The Dreaded Termination Conversation

Sandy Arseneault, CHRP

Sandy Arseneault, CHRP

Even if you don’t work in the construction or manufacturing industry, chances are you have been witness to (or have heard from others about) organizational cutbacks during winter months.  In my experience, December and January are the months of closures and layoffs – bad timing for the holidays, yes, I know.  However, these months typically push the lowest production all year due to the nature of the industry.

What does this mean?  Managers and Supervisors now have to plan for, conduct and manage what I call “The Dreaded Termination Conversation” or “DTC”.  Just so you know… Managers hate these meetings too!  Clearly it is for different reasons but it is hard to give difficult news without it snowballing into an avalanche.

So what do I suggest as a (misconceived) Career Grim Reaper? Research, Write a Speech and Rehearse.

Here’s the easy part: At one time or another, we’ve all read them – articles about how to terminate employees “the right way”.  Some examples you may have considered are:

1.       How to Fire An Employee: The Do’s and Don’ts of Terminating Employees to Keep You Out  of Hot Water [1]

2.       The Best Way to Terminate an Employee [2]

3.       How to Fire Someone: Respectful Tips and Exact Verbiage for Managers [3]

4.       How to Fire With Compassion and Class [4]

The list goes on.  Managers should read these articles to get a better understanding as to which termination guidelines they should follow and why using those guidelines are important.  For example; set the tone, make eye contact, be straight forward, make it short and to the point, and refrain from terminating on a Friday or Monday, etc.

Here’s the tricky part: Very few termination articles outline a clear speech Managers can use to mimic their DTC.  For this reason, I would like to share a dialogue I’ve had a Manager use before:

Supervisor or Manager:

Hi Neil (or Nancy).  Come in and have a seat.  I have some bad news for you.  As you know, the company has experienced a drop in production this winter due to the weather and the nature of our business.  As a result, I have to inform you that your employment with us has been terminated as of today.

I’m sure you have questions regarding pay, benefits continuance, unused vacation time, a letter of reference and outplacement so I will let Sandy discuss this with you.  If you have any other questions I may be able to answer them before you meet with Sandy.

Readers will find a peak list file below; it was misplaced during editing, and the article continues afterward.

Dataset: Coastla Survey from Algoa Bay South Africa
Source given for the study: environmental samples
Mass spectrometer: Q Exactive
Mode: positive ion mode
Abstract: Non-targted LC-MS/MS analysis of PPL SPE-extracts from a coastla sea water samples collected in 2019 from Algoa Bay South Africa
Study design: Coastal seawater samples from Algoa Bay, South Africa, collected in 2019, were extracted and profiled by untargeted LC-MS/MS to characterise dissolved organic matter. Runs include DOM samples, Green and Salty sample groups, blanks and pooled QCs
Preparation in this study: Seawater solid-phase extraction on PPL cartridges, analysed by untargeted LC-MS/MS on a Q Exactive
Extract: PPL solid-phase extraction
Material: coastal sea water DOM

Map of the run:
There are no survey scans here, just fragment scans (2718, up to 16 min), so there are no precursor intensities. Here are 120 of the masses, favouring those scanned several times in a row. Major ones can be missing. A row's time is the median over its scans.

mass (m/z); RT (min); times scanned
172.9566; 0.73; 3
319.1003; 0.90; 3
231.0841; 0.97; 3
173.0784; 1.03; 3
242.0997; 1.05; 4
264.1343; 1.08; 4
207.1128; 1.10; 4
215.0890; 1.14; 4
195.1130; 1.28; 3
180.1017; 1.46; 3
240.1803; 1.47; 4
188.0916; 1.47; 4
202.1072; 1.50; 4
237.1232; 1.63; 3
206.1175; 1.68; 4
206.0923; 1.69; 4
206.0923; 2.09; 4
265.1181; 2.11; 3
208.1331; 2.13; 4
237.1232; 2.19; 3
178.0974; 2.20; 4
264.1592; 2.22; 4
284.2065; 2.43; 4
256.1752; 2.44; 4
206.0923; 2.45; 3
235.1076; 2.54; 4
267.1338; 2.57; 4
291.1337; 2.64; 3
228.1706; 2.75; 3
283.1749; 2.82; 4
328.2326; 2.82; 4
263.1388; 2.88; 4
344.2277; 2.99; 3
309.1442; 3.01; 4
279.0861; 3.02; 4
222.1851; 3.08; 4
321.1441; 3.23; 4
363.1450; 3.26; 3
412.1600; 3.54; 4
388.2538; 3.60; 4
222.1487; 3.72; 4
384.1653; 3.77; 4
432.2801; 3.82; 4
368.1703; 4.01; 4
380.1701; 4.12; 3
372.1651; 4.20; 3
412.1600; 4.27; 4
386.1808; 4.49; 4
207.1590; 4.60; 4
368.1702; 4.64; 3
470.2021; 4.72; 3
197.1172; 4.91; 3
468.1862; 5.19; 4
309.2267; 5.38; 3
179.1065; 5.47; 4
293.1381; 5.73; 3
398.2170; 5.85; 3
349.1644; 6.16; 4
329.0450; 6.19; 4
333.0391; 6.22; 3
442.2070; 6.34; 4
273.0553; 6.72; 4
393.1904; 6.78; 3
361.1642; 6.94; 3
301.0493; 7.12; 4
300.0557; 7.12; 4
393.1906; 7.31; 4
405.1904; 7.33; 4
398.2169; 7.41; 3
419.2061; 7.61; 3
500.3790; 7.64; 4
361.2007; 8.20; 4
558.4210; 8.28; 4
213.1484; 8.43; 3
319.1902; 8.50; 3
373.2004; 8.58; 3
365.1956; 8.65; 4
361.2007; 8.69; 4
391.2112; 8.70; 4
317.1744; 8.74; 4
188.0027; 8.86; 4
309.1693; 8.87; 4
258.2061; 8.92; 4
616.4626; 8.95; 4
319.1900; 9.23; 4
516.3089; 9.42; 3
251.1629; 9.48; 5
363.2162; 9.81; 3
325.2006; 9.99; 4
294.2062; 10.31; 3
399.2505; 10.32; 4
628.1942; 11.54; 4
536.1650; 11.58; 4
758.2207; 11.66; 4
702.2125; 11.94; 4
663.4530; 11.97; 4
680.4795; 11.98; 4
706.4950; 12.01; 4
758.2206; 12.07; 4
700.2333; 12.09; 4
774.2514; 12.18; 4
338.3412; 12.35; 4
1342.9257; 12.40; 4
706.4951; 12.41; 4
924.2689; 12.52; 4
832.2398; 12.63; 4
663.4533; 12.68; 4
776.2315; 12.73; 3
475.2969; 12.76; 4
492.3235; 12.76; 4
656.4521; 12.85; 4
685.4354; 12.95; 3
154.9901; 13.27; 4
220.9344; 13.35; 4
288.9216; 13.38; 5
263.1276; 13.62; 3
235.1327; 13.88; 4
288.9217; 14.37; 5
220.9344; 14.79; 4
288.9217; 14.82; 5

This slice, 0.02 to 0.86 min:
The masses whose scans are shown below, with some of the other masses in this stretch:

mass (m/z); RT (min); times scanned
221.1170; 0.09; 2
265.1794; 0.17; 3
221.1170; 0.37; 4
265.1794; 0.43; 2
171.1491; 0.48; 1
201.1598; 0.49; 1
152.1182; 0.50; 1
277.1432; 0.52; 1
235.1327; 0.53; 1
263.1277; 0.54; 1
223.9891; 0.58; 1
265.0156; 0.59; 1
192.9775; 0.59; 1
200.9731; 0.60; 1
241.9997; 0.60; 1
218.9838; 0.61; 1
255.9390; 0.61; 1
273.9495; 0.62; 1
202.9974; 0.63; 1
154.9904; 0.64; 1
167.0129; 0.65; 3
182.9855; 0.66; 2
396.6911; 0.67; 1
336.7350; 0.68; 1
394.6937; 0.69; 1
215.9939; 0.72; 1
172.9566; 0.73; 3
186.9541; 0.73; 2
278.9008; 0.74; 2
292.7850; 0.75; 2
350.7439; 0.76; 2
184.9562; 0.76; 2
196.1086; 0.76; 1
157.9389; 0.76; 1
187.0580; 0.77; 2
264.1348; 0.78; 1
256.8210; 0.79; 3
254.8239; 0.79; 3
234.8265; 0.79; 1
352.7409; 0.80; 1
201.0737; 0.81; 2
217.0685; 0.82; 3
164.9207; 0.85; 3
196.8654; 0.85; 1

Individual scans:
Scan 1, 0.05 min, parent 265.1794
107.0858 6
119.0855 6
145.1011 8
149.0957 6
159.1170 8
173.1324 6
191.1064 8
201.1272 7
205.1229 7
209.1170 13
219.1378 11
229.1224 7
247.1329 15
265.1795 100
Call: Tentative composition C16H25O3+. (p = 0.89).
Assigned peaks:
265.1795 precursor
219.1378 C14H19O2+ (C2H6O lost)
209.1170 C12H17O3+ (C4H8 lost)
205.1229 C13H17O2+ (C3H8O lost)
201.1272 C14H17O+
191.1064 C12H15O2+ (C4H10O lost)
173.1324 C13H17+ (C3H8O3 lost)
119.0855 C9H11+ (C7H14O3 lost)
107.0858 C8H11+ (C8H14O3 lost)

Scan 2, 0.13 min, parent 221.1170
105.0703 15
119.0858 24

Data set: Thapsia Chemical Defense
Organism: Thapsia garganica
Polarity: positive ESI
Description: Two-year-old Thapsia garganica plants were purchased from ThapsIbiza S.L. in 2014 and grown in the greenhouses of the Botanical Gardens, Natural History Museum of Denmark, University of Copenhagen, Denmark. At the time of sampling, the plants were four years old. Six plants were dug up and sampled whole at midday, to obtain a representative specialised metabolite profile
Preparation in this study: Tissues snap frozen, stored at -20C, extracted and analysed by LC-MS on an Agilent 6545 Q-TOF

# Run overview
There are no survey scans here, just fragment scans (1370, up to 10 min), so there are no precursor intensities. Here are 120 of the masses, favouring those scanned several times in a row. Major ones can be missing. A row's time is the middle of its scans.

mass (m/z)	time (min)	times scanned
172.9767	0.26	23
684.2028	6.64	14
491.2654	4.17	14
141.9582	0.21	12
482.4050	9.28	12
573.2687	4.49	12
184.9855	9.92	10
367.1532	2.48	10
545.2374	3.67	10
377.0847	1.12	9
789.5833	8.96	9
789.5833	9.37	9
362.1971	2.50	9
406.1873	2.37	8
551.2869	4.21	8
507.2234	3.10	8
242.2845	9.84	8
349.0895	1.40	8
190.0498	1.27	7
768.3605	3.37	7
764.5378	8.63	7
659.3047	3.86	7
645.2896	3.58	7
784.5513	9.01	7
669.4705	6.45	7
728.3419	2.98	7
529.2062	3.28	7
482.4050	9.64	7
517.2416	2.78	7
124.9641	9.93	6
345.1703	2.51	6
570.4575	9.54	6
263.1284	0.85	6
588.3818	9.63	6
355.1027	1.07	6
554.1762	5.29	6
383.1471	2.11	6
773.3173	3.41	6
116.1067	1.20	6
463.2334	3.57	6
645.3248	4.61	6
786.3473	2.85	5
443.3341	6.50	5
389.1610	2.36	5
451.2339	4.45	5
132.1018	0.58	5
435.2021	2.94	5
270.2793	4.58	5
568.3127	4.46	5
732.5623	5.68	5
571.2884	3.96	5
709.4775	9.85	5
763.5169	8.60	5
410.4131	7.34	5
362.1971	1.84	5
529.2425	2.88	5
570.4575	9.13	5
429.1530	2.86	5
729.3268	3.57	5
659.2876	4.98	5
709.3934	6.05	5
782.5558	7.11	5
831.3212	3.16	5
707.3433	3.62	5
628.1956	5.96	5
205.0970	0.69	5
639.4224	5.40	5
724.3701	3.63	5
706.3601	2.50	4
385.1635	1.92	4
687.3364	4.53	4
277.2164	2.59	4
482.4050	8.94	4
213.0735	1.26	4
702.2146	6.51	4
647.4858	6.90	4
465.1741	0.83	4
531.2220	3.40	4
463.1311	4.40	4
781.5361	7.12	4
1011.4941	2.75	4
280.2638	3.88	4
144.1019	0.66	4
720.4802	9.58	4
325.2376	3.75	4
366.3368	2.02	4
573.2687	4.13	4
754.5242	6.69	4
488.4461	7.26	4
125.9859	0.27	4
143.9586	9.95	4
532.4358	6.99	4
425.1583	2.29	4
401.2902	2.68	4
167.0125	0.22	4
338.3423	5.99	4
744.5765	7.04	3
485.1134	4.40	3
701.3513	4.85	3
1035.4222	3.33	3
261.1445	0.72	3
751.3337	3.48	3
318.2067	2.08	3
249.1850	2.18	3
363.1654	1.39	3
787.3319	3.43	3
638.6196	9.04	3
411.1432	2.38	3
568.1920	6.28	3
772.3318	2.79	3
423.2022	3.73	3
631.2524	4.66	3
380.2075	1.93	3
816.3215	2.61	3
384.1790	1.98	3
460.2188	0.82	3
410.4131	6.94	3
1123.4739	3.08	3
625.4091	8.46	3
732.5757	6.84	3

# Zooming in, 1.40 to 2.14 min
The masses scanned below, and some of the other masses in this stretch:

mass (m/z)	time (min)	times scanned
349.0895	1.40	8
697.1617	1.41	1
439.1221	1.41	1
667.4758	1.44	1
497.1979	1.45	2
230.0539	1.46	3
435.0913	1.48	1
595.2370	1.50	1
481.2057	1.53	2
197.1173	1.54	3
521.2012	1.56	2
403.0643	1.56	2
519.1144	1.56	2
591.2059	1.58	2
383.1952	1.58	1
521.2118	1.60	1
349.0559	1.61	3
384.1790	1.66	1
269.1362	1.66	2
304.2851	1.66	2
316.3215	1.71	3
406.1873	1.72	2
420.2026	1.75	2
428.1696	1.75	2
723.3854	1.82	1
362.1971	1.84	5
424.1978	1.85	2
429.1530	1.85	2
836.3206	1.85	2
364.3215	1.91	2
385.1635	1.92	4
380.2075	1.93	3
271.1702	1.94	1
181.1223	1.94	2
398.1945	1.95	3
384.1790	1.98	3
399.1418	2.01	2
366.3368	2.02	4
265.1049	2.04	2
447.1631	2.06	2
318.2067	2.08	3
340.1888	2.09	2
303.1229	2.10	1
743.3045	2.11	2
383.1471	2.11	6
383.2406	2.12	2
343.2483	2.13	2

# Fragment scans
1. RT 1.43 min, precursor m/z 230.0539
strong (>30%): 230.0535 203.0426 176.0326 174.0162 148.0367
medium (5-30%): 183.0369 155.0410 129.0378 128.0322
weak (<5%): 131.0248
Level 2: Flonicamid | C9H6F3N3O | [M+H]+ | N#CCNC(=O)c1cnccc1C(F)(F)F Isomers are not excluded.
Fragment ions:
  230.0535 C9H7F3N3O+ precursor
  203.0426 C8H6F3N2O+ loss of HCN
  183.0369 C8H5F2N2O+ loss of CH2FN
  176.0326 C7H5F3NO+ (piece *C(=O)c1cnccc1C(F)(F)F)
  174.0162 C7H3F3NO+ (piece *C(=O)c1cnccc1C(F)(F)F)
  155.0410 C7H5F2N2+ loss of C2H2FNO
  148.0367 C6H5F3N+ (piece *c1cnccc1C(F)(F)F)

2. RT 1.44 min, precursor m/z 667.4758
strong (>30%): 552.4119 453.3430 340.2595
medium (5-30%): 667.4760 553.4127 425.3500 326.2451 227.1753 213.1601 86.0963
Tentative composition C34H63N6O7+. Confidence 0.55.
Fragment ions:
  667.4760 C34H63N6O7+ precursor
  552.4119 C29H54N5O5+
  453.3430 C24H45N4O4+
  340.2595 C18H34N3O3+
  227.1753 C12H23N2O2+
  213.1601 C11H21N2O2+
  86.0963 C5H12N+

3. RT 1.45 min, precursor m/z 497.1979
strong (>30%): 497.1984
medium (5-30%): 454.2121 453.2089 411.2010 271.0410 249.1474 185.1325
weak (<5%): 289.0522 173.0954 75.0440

If yes: answer clearly and concisely, with the use of facts (not     confidential info).

If they have a question you do not know the answer to, say “I will get      back to you on that”.  Just be sure to follow up!

I understand this is difficult news but I need to collect company property from your work station and ask that you hand in your keys at this time (collect phone and vehicle keys, if applicable).  If you need time before collecting your personal items you are welcome to go home and come back in a day or two.  Or, if you would be comfortable with Sandy packing your personal items I can have them couriered to your home.  Which would you prefer?

Neil (or Nancy).  I want you to know that it was a real pleasure working with you.  Thank you for all of your hard work.  (Optional: If our situation changes, I could let you know).

If they take you up on the offer, be sure to make a note of that.

Are you okay to drive, or would you like me to call you a cab?

Show Neil (or Nancy)out or call a cab if need be.

Of course, you can tailor your message by substituting the reason for the termination but the rest of the message should remain the same.  Remember – don’t make promises you do not intend to keep.  If you don’t plan to call an employee back from a termination due to ‘shortage of work’, don’t!  They will respect your honesty in the end.

Finally; REHEARSE!  I can’t stress this step enough.  If you don’t have an HR Professional to practice a “fake fire” with, use a close friend or family member (don’t use another employee).  Of course, you can even rehearse your speech in a mirror if you’d prefer.  Regardless, the more you run through your speech – the easier it is going to be during the DTC.  Just don’t start sounding like a robot.  Be genuine.

This is someone’s career, after all.

Good Luck 🙂

This entry was posted in Termination and tagged , , on by .

About Sandy Arseneault, CHRP

Sandy Arseneault is a Certified Human Resources Professional (CHRP) with a genuine concern for the ‘employee experience’. Before obtaining a Bachelors Degree in Human Resources Management from Kwantlen University, Sandy graduated from BCIT with a Diploma in Financial Management. She also pursued a Diploma in Business Administration from Douglas College before falling in love with Human Resources. Early in her career, Sandy worked as a(n) Receptionist, A/R Clerk, Office Manager and Accountant. Now, with 6 years of experience in the construction and manufacturing industry, Sandy is excited to pursue new challenges and industries while working towards future goals including her aspirations of being a highly regarded mentor for other HR Professionals and an inspiration to friends, colleagues and strangers.

1 thought on “The Dreaded Termination Conversation

  1. Pingback: February – The Month of Engagement | Coffee Shop HR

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